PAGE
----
Last Friday (June 11), Migos closed the doors on their epic Culture trilogy with the series’ third and final installment. Stacked with a roster of rap superstars including Drake, Cardi B, Future, Juice WRLD and Pop Smoke, the Atlanta trio gracefully placed a bow on their five-year-long run with tuneful anthems and gutsy performances.
“It’s a chapter that needs to be closed, but the right way,” Takeoff told Billboard last week over Skype. “You got Culture I, Culture II, and Culture III, and this is a great number to end off on.”
Though Migos kicked off their legacy in 2013 with instant club starters like “Versace,” “Fight Night,” and “Handsome and Wealthy,” it was their 2016 release of “Bad and Boujee” with a budding Lil Uzi Vert that shot the rap group into national superstardom. The track rocketed to No. 1 on the Hot 100 and allowed the group to graduate into trap superstars on the mainstream circuit. Following the success of “Bad and Boujee,” Migos scored two more top 40 songs on the Hot 100 with “T-Shirt” and the Gucci Mane-assisted “Slippery,” before securing their first Billboard 200 No. 1 album with Culture.
The following year, they upped the ante and clocked in three more top ten records on the Hot 100, with “Motorsport” leading the pack. Bolstered by the presence of rap heavyweights Nicki Minaj and Cardi B, Migos’ scorching single raced to triple-platinum status. Then, they whipped up a spicy collaboration with the Pharrell-produced record “Stir Fry” before tag-teaming with Drake on “Walk It, Talk It.” The records peaked at No. 8 and 10, respectively, on the Hot 100. Culture II was a commercial success and gave the trio their second consecutive No. 1 on the Billboard 200.
After a three-year layoff, which included solo projects by each group member, Migos reunited for the closing chapter of their revered series. “We applying pressure, man,” relayed Offset. “We got a chip on our shoulder. We ain’t dropped in three years. It’s crunch time and not no time to play games.”
Billboard and Migos took a look back at the ten essential tracks that defined the Culture series and what made each record special.
1. “Bad & Boujee” (feat. Lil Uzi Vert)
Offset: The timing of the record [was perfect]. It was that vibe the world had needed. It was just perfect timing and we had just come out of the “Look At My Dab” phase, and we transferred it over to Culture I. It was another level-up on the music and the sound.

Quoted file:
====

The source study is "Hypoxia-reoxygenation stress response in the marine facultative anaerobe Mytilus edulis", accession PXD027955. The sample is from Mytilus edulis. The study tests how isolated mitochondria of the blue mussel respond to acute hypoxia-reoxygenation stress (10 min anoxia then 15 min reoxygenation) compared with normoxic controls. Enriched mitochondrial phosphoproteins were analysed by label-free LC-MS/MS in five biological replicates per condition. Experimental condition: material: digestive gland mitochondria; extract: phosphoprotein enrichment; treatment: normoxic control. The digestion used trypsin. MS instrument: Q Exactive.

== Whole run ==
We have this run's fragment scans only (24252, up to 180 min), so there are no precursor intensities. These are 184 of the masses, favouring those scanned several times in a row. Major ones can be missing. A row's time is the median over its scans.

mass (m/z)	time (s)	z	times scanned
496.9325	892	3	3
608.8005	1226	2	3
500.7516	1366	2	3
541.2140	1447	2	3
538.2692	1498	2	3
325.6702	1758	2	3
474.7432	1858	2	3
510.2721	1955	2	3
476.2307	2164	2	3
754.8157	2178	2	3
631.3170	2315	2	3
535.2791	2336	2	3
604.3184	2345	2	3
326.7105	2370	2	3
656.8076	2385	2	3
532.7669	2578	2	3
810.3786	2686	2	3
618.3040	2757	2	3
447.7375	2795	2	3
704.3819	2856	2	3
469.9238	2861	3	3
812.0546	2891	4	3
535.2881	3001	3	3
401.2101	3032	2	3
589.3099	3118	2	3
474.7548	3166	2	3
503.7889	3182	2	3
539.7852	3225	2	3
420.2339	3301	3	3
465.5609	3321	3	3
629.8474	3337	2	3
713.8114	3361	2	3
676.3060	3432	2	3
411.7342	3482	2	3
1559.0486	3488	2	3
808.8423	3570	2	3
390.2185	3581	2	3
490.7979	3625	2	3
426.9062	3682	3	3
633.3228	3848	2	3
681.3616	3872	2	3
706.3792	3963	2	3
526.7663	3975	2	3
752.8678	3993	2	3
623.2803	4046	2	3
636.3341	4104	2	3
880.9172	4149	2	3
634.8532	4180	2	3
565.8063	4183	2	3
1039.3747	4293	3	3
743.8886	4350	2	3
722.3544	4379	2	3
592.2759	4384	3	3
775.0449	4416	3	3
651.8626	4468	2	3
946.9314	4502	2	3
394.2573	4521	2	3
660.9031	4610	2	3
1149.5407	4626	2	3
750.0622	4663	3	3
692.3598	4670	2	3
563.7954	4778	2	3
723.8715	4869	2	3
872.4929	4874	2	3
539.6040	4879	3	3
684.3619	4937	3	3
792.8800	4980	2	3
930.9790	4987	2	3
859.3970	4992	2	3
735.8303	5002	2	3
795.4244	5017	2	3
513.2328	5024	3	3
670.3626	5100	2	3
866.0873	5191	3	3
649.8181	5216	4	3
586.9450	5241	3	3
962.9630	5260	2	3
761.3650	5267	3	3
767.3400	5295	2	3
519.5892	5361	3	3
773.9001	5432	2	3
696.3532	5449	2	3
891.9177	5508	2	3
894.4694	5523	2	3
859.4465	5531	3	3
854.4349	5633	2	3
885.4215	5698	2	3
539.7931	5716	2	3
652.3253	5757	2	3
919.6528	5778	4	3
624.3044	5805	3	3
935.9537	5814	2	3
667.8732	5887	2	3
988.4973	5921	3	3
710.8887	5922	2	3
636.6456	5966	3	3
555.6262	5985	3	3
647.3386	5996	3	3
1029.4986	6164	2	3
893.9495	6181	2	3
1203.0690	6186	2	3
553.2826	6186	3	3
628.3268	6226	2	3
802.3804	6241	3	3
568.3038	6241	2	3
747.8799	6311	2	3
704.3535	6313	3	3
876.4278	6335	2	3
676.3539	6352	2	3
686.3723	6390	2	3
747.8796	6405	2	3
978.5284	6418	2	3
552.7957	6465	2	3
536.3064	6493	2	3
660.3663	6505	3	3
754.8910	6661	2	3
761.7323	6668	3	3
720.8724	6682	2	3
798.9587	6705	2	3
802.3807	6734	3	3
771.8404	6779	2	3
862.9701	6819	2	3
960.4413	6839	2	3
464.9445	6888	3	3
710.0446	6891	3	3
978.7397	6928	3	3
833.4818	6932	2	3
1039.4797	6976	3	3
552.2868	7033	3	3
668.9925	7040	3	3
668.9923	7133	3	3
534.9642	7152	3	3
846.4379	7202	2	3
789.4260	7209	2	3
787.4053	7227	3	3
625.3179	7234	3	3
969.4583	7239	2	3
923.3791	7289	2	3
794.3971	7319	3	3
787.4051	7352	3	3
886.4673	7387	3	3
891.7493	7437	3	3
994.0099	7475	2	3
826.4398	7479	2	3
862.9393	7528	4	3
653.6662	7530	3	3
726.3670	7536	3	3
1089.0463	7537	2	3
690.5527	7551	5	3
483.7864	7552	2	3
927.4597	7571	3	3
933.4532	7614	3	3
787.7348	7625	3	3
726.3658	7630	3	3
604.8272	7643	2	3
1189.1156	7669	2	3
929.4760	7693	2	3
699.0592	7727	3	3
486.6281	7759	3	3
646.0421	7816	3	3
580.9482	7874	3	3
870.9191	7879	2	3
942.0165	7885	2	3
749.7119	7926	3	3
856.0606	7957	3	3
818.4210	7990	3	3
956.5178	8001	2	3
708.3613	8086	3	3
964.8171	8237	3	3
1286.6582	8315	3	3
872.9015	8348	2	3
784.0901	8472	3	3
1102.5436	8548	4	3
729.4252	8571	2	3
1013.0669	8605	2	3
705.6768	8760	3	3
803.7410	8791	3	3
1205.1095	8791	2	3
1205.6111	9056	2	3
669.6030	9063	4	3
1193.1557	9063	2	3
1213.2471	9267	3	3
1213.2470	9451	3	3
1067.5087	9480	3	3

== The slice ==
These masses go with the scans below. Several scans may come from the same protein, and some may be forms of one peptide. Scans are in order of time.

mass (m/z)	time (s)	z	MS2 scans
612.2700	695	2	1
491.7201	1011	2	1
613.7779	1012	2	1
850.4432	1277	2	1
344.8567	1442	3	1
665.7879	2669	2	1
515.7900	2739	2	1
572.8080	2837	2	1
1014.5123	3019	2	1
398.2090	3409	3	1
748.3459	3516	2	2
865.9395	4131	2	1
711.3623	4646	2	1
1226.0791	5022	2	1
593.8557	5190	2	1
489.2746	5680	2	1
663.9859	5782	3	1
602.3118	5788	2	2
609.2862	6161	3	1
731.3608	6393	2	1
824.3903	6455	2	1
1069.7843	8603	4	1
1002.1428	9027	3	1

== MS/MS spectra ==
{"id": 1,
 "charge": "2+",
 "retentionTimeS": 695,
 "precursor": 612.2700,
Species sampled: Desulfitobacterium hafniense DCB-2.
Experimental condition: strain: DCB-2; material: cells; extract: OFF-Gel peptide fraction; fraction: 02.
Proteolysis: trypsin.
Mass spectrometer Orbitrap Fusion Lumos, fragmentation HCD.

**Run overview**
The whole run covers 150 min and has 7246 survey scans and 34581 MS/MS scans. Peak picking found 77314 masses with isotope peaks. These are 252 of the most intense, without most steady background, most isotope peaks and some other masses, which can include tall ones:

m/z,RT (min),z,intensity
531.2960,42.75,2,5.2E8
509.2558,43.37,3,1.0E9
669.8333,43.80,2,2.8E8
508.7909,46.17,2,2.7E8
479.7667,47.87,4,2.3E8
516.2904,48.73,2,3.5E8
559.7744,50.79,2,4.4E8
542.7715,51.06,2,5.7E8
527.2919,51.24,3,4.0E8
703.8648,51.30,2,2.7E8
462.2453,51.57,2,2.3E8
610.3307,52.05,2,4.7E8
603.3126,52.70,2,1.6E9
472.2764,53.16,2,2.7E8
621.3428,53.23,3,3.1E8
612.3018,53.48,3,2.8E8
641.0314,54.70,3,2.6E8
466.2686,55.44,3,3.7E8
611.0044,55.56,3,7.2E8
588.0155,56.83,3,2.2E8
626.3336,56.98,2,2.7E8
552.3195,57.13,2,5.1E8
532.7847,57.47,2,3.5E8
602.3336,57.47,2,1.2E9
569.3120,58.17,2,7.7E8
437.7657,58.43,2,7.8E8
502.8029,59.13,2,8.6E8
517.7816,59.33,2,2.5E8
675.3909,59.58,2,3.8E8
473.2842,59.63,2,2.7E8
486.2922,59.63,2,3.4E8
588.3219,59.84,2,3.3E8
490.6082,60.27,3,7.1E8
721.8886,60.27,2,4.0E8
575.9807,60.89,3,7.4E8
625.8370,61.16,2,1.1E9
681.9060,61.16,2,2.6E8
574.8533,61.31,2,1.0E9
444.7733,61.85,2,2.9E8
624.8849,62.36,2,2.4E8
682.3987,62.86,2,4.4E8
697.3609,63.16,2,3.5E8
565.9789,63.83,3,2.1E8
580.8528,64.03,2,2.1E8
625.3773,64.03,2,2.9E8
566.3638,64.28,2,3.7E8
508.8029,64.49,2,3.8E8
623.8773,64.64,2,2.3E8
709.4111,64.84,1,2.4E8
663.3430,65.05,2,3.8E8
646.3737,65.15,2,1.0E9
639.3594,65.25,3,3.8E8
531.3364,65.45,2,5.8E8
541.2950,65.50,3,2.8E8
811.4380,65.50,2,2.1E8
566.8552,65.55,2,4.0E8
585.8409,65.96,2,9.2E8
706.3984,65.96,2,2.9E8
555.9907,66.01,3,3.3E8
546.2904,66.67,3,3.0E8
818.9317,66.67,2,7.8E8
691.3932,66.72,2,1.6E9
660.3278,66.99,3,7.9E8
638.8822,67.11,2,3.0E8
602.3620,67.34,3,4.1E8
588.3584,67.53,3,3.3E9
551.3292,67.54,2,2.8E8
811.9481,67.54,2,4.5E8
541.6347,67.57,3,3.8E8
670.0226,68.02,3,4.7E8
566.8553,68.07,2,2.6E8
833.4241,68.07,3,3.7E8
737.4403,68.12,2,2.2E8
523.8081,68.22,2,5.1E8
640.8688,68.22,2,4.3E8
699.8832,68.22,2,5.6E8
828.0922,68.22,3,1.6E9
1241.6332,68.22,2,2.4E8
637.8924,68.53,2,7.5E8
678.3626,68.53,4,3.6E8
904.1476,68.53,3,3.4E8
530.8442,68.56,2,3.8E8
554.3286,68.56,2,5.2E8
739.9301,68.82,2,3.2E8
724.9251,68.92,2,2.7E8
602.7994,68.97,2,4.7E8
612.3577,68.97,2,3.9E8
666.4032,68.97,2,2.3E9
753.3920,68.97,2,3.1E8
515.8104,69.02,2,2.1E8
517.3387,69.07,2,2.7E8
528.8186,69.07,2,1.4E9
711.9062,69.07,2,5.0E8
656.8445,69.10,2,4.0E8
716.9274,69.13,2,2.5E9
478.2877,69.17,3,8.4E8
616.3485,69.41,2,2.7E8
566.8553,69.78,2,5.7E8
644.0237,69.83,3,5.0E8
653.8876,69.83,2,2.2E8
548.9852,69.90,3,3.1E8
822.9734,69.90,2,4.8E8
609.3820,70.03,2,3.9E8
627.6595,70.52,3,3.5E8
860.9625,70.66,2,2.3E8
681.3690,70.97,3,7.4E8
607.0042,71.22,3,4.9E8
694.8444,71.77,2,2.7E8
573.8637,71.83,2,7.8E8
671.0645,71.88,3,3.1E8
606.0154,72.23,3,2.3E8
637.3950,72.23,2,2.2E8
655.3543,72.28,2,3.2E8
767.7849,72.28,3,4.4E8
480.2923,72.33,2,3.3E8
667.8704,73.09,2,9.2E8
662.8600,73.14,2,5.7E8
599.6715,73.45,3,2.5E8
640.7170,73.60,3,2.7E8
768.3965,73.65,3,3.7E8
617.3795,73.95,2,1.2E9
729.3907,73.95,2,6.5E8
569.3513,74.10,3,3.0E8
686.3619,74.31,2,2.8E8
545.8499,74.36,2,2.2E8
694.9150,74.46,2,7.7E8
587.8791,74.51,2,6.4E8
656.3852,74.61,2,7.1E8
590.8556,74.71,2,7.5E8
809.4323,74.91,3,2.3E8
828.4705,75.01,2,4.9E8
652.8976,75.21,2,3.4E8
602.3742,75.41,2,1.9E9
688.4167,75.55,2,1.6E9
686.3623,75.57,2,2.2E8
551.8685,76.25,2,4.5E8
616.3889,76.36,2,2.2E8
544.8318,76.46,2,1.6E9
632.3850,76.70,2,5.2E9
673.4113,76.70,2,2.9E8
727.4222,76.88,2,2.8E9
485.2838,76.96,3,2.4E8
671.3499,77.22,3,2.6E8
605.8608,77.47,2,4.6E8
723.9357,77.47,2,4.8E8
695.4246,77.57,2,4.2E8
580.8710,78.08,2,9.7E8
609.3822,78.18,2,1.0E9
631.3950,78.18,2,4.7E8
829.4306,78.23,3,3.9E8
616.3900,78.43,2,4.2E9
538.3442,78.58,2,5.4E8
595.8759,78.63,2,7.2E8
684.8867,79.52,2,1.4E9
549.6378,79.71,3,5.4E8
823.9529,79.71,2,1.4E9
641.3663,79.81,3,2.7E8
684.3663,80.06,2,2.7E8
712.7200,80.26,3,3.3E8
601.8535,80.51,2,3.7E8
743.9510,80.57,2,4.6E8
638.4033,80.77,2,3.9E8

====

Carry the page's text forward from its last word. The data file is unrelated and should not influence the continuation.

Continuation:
Quavo: “17-five, same color t-shirt!” Rest in peace, Shawty Lo. Long live, Lo. He most definitely inspired that record and we felt good about it.
3. “Slippery” (feat. Gucci Mane)
Quavo: [Gucci’s] one of our big brothers. Every time we get in the studio, we do s–t crazy. It’s just a moment and always setting the tone and the bar higher.
Takeoff: That’s family!
One word to describe Culture: Masterpiece
4. “Motorsport” (feat. Nicki Minaj & Cardi B)
Quavo: We had great women on the song for the first time together in history. Then you got the greatest group in the world, and everyone was rapping their best on the record. You can’t discredit that moment. That song right there changed our lives and careers, because everyone had such a special role in the song.
5. “Stir Fry”
Offset: Being in the lab with that boy [Pharrell] is just always magical, man. We always looked up to Skateboard P. On our side, beat side and drip side — just everything. Then when you get in the room with him, he’s so down to earth and such a player with you. It’s just magical, and he just played that beat and we went right in at the same time. No beat was sent. It was a smash and he told us it was a smash.
Takeoff: He a legend, man. He know how to put them records together. He sees the vision and put it in the right place and in the pocket it needed to be put in.
6. “Walk It Talk It” (feat. Drake)
Takeoff: You got to walk it like you talk it, man.
Offset: [Drake’s] our brother, so we always lock in and make smashes. Since we came in, we been making smashes with The Boy. It was only right we tied in.
Quavo: Anything we got going on, we jumping on each other’s records.
Takeoff: Since we came in the game, he did what he did and showed respect to us. He even had a debate with people saying Migos are the hottest thing coming up, and we saw that it was genuine and we locked in. He didn’t have to say that.
One word to describe Culture II: Graduation
Takeoff: They caught amnesia for a minute, so we had to get some straightenin. There was an issue and we had to get some understanding.
Quavo: That chip on my shoulder, I just dipped it into some BBQ sauce. I ate it.
Takeoff: That chip on your shoulder make you go harder to set the bar. It keeps you setting different bars and it makes you harder. That should do what it do. We gon’ prevail and show up every time.
Offset: That was such a beautiful performance to show the uniqueness, spark, and drip. That was with the live band and vocals lined up. We just went grown man and suits and pulled up with that ’50s Rolls-Royce. That was for the culture and gave back that Temptations-Migos vibe to cross both worlds.
9. “Anti Social” (feat. Juice WRLD)
Takeoff: Long live Juice WRLD. My boy Murda [Beatz] hit me up and told me, “Yo Takeoff, I need you on something.” He sent it my way and I did what I did on it. Then I sent it to the gang. Actually, before Juice passed, he called me and I had talked to him on the phone after I did the verse. He told me the song was it and he liked it. He was a nice person, though, and a good dude.
10. “Light It Up” (feat. Pop Smoke)
Quavo: Pop Smoke, man. We make good music together, and the chemistry is just undeniable. Every time we got on the drill beat, it’s just different. We got more songs in store, because we kind of like was about to make a project. So we gon’ take them leftovers and hold them, and see what we going to do with them.